Source: Josephines Journal.com | June 13, 2016
James B. Hunter, a former resident of Livingston and Overton County, once served as Assistant Resource Manager for the Corps of Engineers. He has been retired since 1994 after serving over 32 years with that agency. Mr. Hunter shared the information contained in the following story, and is one that was considered top secret at the time the location for Project Manhattan was being planned. Here is Mr. Hunter’s story about how Allons got it’s name and just barely missed being the Atomic City.
“Years ago, I don’t know the exact date, the community we now call Allons was growing to the size a post office was needed. The citizens applied to the Postal Department and were told it would first be necessary to decide on a name for the community. During that time period, a local farmer named Will Thompson came to one of the general stores to buy supplies. He had a long list, but as it turned out, every item on his list, the store had run out of. Even though he was very unhappy with the situation, excited bystanders were caught up in talking about a possible name for the proposed post office. Being thoroughly disgusted about the lack of items in the store, Mr. Thompson drawled, “You might want to name the place Need More!” The crowd was delighted with the wit of the man who was known by everyone to be a character. Although the name “Allons” was eventually chosen in honor of a town in France, the unofficial name “Need More” persisted for many years to come.
“It was quite some time later that I attended a program at Center Hill Lake and listened as John Bennett, a summer employee of the Corps of Engineers, told the story of Dale Hollow dam. His employment included giving presentations to visitors staying in various campgrounds run by the Corps. During this particular presentation, Mr. Bennett explained how the Corps of Engineers started three dams on rivers in this area in the late thirties and early forties, namely, Wolf Creek, Center Hill, and Dale Hollow. He said that at the time the United States entered World War II, a location was needed for the Manhattan Project, a place that would not be an expected Luftwaffe (German air force) target. A committee was formed to decide what location would be best for this highly classified project. Three members of that committee included Secretary of State Cordell Hull, Tennessee Senator Kenneth D. McKeller, and Speaker of the U.S. House of Representatives for seventeen years, Sam Rayburn of Texas. Cordell Hull wanted the project built in Allons, Tennessee, and as a result, the manpower and materials at Wolf Creek and Center Hill constructions sites were moved to Dale Hollow to hurry the construction of that dam in order to get one power plant on line. Electrical power would be needed to take care of the proposed Manhattan Project that, at first, was planned to be built in nearby Allons. At that time, I was a boy, eight years old, living in the Allons community. I remember surveyors coming through that area surveying, cutting bushes, and driving stakes in the ground, and at the same time, power utility poles were being put up around that area. When anyone asked the surveyors what was going on, the answer given was something about a Cordell Hull Parkway. According to John Bennett’s story, when it came to the final decision for the location of the Manhattan Project, Senator McKellar said he would vote for any location in Tennessee; Cordell Hull said he wanted the location to be in Allons; and Sam Raburn said he would vote for it to be in TennesseeIF the location would be Oak Ridge. He explained that he moved from Tennessee when he was four years old, and even though his family had moved to Texas in a covered wagon, he still had cousins in Oak Ridge. It was his desire to help his relatives by increasing their property values. As a result, the group compromised, and the project was built at Oak Ridge. Wires were not strung on the poles around Allons until after the war. Construction on Dale Hollow dam continued and it was completed in 1943. However, the power plant was not completed until after the war as power was no longer needed for Allons, and power was supplied by TVA for Oak Ridge.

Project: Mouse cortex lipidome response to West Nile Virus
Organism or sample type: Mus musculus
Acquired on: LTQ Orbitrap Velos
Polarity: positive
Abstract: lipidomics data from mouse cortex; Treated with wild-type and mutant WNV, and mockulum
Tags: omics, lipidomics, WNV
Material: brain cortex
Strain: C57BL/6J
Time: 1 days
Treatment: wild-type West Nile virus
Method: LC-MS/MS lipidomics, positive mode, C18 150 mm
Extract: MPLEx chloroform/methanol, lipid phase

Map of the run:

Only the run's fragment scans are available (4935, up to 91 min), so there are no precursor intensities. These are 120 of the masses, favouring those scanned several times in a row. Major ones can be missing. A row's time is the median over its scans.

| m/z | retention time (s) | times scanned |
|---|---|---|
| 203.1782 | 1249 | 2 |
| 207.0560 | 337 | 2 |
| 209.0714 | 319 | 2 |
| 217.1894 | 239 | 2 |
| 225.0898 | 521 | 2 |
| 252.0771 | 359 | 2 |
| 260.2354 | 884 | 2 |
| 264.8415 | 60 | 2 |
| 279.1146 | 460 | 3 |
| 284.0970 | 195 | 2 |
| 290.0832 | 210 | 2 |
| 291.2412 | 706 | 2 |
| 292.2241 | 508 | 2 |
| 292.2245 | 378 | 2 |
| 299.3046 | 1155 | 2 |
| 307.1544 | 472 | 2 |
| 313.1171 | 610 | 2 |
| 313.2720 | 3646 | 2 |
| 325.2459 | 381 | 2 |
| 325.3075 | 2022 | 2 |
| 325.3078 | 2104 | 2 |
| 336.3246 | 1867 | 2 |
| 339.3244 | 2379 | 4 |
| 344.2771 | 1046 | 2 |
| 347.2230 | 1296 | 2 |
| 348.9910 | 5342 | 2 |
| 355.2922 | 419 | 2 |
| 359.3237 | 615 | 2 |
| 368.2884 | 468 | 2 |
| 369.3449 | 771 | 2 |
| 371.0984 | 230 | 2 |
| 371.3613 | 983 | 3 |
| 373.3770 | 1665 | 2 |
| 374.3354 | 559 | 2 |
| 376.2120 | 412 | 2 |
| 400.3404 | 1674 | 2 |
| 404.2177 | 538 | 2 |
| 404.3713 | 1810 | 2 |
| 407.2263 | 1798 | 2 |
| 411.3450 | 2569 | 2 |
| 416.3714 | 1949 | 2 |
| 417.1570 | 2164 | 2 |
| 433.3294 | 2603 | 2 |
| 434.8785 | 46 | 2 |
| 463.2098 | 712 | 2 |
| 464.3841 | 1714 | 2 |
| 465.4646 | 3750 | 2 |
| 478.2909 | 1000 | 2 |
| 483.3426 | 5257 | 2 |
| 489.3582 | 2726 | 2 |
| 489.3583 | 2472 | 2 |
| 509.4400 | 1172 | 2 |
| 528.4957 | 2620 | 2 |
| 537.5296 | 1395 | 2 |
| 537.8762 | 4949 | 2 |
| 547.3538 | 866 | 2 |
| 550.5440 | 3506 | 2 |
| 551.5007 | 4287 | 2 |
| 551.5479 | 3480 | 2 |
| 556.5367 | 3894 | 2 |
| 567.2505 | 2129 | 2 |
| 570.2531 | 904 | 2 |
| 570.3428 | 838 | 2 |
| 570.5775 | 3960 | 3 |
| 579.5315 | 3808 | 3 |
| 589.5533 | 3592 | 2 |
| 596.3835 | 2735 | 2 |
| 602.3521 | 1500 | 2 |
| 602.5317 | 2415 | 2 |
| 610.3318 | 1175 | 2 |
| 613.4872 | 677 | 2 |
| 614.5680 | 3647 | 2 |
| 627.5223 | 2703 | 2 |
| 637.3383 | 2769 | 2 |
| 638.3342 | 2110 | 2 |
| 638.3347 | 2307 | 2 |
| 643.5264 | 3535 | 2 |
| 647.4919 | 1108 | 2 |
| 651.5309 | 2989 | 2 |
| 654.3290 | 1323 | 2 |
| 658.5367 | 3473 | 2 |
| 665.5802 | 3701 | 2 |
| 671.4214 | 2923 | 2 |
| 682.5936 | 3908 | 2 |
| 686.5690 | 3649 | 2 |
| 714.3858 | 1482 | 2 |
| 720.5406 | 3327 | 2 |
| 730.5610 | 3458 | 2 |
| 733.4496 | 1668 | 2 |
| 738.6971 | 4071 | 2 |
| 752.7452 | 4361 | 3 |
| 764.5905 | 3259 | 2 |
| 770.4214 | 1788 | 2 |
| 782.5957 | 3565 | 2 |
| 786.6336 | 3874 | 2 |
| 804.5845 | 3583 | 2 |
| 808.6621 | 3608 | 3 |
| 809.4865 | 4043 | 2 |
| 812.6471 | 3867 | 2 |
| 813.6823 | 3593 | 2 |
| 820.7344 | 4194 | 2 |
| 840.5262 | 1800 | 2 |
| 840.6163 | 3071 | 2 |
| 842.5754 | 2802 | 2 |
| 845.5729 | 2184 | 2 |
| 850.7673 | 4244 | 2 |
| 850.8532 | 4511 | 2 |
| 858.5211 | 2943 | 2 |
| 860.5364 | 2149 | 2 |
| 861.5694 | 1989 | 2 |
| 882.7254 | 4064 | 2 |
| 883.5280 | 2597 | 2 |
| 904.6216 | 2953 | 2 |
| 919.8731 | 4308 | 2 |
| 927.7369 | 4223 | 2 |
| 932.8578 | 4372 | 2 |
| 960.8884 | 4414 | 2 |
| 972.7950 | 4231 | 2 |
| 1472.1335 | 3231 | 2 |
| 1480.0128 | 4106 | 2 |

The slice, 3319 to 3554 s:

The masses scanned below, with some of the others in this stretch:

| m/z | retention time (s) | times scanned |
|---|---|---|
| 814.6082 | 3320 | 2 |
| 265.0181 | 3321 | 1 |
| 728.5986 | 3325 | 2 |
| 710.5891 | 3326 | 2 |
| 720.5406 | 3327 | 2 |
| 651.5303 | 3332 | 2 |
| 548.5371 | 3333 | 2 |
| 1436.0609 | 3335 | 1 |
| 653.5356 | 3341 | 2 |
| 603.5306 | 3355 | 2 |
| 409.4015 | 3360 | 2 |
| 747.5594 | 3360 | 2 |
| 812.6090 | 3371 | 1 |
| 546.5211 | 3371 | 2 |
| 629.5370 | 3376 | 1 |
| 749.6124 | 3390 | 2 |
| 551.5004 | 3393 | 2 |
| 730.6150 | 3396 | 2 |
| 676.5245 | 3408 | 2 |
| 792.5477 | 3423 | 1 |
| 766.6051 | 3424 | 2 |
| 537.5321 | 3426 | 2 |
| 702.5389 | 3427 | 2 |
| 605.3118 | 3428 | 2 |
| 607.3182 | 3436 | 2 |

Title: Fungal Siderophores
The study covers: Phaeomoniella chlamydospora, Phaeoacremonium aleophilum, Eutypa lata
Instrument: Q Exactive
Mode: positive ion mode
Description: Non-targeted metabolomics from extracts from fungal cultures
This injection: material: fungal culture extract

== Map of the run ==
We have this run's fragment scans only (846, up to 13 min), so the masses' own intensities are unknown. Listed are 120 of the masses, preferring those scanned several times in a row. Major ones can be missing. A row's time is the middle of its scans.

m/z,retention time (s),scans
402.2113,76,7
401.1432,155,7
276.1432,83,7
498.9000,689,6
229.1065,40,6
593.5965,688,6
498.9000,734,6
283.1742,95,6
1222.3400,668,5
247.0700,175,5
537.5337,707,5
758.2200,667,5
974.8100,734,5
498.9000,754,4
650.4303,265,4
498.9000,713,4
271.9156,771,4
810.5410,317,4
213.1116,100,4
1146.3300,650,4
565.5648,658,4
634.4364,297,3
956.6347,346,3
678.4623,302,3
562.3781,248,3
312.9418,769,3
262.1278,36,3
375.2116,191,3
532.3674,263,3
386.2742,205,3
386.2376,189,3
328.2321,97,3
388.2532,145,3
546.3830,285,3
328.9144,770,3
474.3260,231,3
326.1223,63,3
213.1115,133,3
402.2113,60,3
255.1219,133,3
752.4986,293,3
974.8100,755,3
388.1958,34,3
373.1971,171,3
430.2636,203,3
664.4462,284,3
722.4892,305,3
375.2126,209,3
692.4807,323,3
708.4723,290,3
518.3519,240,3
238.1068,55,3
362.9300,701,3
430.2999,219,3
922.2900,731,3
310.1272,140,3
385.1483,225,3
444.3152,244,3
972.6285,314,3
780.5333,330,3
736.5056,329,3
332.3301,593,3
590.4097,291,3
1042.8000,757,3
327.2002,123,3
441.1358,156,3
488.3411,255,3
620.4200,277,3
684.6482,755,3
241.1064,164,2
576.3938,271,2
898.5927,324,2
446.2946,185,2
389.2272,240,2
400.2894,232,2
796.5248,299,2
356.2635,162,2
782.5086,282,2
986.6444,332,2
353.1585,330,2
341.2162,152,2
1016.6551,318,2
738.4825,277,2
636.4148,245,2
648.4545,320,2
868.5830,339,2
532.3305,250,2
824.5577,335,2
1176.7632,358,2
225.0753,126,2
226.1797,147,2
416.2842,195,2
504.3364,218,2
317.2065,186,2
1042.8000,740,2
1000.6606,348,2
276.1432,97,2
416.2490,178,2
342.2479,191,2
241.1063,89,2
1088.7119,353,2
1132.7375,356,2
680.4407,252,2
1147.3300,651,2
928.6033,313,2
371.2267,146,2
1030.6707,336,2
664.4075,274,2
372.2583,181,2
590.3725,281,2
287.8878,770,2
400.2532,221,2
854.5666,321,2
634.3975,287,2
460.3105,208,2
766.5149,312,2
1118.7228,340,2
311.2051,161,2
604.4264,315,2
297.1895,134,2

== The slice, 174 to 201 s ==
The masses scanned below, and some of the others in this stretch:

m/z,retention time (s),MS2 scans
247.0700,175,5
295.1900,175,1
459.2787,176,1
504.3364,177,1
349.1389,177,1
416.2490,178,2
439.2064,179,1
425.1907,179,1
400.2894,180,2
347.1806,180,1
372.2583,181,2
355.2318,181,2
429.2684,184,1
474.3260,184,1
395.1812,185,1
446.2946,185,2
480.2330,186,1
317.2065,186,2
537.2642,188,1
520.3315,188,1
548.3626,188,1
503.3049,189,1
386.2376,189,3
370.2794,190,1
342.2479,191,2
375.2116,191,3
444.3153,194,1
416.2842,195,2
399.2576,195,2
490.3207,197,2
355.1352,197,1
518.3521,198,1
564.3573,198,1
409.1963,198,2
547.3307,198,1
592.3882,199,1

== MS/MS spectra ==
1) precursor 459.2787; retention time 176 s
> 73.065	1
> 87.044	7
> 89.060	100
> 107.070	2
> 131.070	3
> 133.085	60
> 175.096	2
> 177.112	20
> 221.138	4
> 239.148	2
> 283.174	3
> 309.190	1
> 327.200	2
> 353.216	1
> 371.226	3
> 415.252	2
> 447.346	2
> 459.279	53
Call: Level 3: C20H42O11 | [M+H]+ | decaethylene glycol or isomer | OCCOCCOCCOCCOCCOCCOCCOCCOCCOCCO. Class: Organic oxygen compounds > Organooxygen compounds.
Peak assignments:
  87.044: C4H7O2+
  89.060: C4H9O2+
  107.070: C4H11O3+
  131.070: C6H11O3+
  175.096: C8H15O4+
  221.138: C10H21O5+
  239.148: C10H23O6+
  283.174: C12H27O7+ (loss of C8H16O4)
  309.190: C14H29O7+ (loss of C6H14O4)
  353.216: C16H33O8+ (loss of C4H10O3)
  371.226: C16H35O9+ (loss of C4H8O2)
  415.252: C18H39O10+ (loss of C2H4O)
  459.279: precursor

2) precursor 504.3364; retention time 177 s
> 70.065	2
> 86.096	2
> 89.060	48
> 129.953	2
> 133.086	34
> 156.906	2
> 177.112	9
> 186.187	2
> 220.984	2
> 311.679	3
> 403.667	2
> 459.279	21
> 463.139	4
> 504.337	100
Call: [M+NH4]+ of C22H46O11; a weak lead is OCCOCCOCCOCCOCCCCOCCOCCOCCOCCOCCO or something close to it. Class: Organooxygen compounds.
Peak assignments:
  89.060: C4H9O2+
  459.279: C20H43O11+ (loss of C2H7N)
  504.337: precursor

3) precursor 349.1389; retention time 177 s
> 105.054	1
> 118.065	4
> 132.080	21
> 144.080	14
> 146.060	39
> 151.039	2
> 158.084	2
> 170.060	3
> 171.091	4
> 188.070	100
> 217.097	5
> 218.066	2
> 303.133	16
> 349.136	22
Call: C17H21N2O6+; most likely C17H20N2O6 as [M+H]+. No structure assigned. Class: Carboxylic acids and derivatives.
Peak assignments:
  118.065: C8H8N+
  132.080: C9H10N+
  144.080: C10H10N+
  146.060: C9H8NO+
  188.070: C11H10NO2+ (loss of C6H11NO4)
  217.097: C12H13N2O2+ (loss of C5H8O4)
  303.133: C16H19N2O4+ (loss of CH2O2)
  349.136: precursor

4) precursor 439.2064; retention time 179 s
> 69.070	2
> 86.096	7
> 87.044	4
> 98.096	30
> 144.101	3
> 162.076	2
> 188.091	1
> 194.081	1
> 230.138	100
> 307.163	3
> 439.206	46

“After hearing John Bennett’s story, I tried in vain for years to confirm that information. Nashville District Headquarters for the Corps had never heard the story and the historian for the Corps, Jim Seibert, didn’t know anything about it either. The library maintained by the Corps in Nashville had no information on it. Will O’Neal, the area manager for the Corps of Engineers for this region, had heard just bits and pieces of the story. I knew the fact that the project was top secret prevented most people from knowing or hearing about it. And even though I tried my best to get additional information, it was not to be. However, around ten years ago, in a conversation with Will Vester Cook, a native of Clay County who had retired from the Oak Ridge Laboratory, the exact same story John Bennett had told twenty some years earlier at Center Hill Lake was told to me once more. During the course of Mr. Cook’s employment in Oak Ridge, he had heard some of the scientists there discussing how Allons was the original choice for the Atomic City.”
Sam Rayburn entered Congress in 1913 at the beginning of Woodrow Wilson’s presidency and served in office for almost forty-nine years (more than twenty-four terms), until the beginning of John F. Kennedy’s presidency. It was mainly because of Mr. Rayburn’s powerful influence that Oak Ridge was chosen over Allons for the site of the building of the Atomic City. After reading what Mr. Hunter shares in this story, we can only wonder how different the lives of everyone in this area would be today had Cordell Hull been the one with the most influence and the original plan been followed.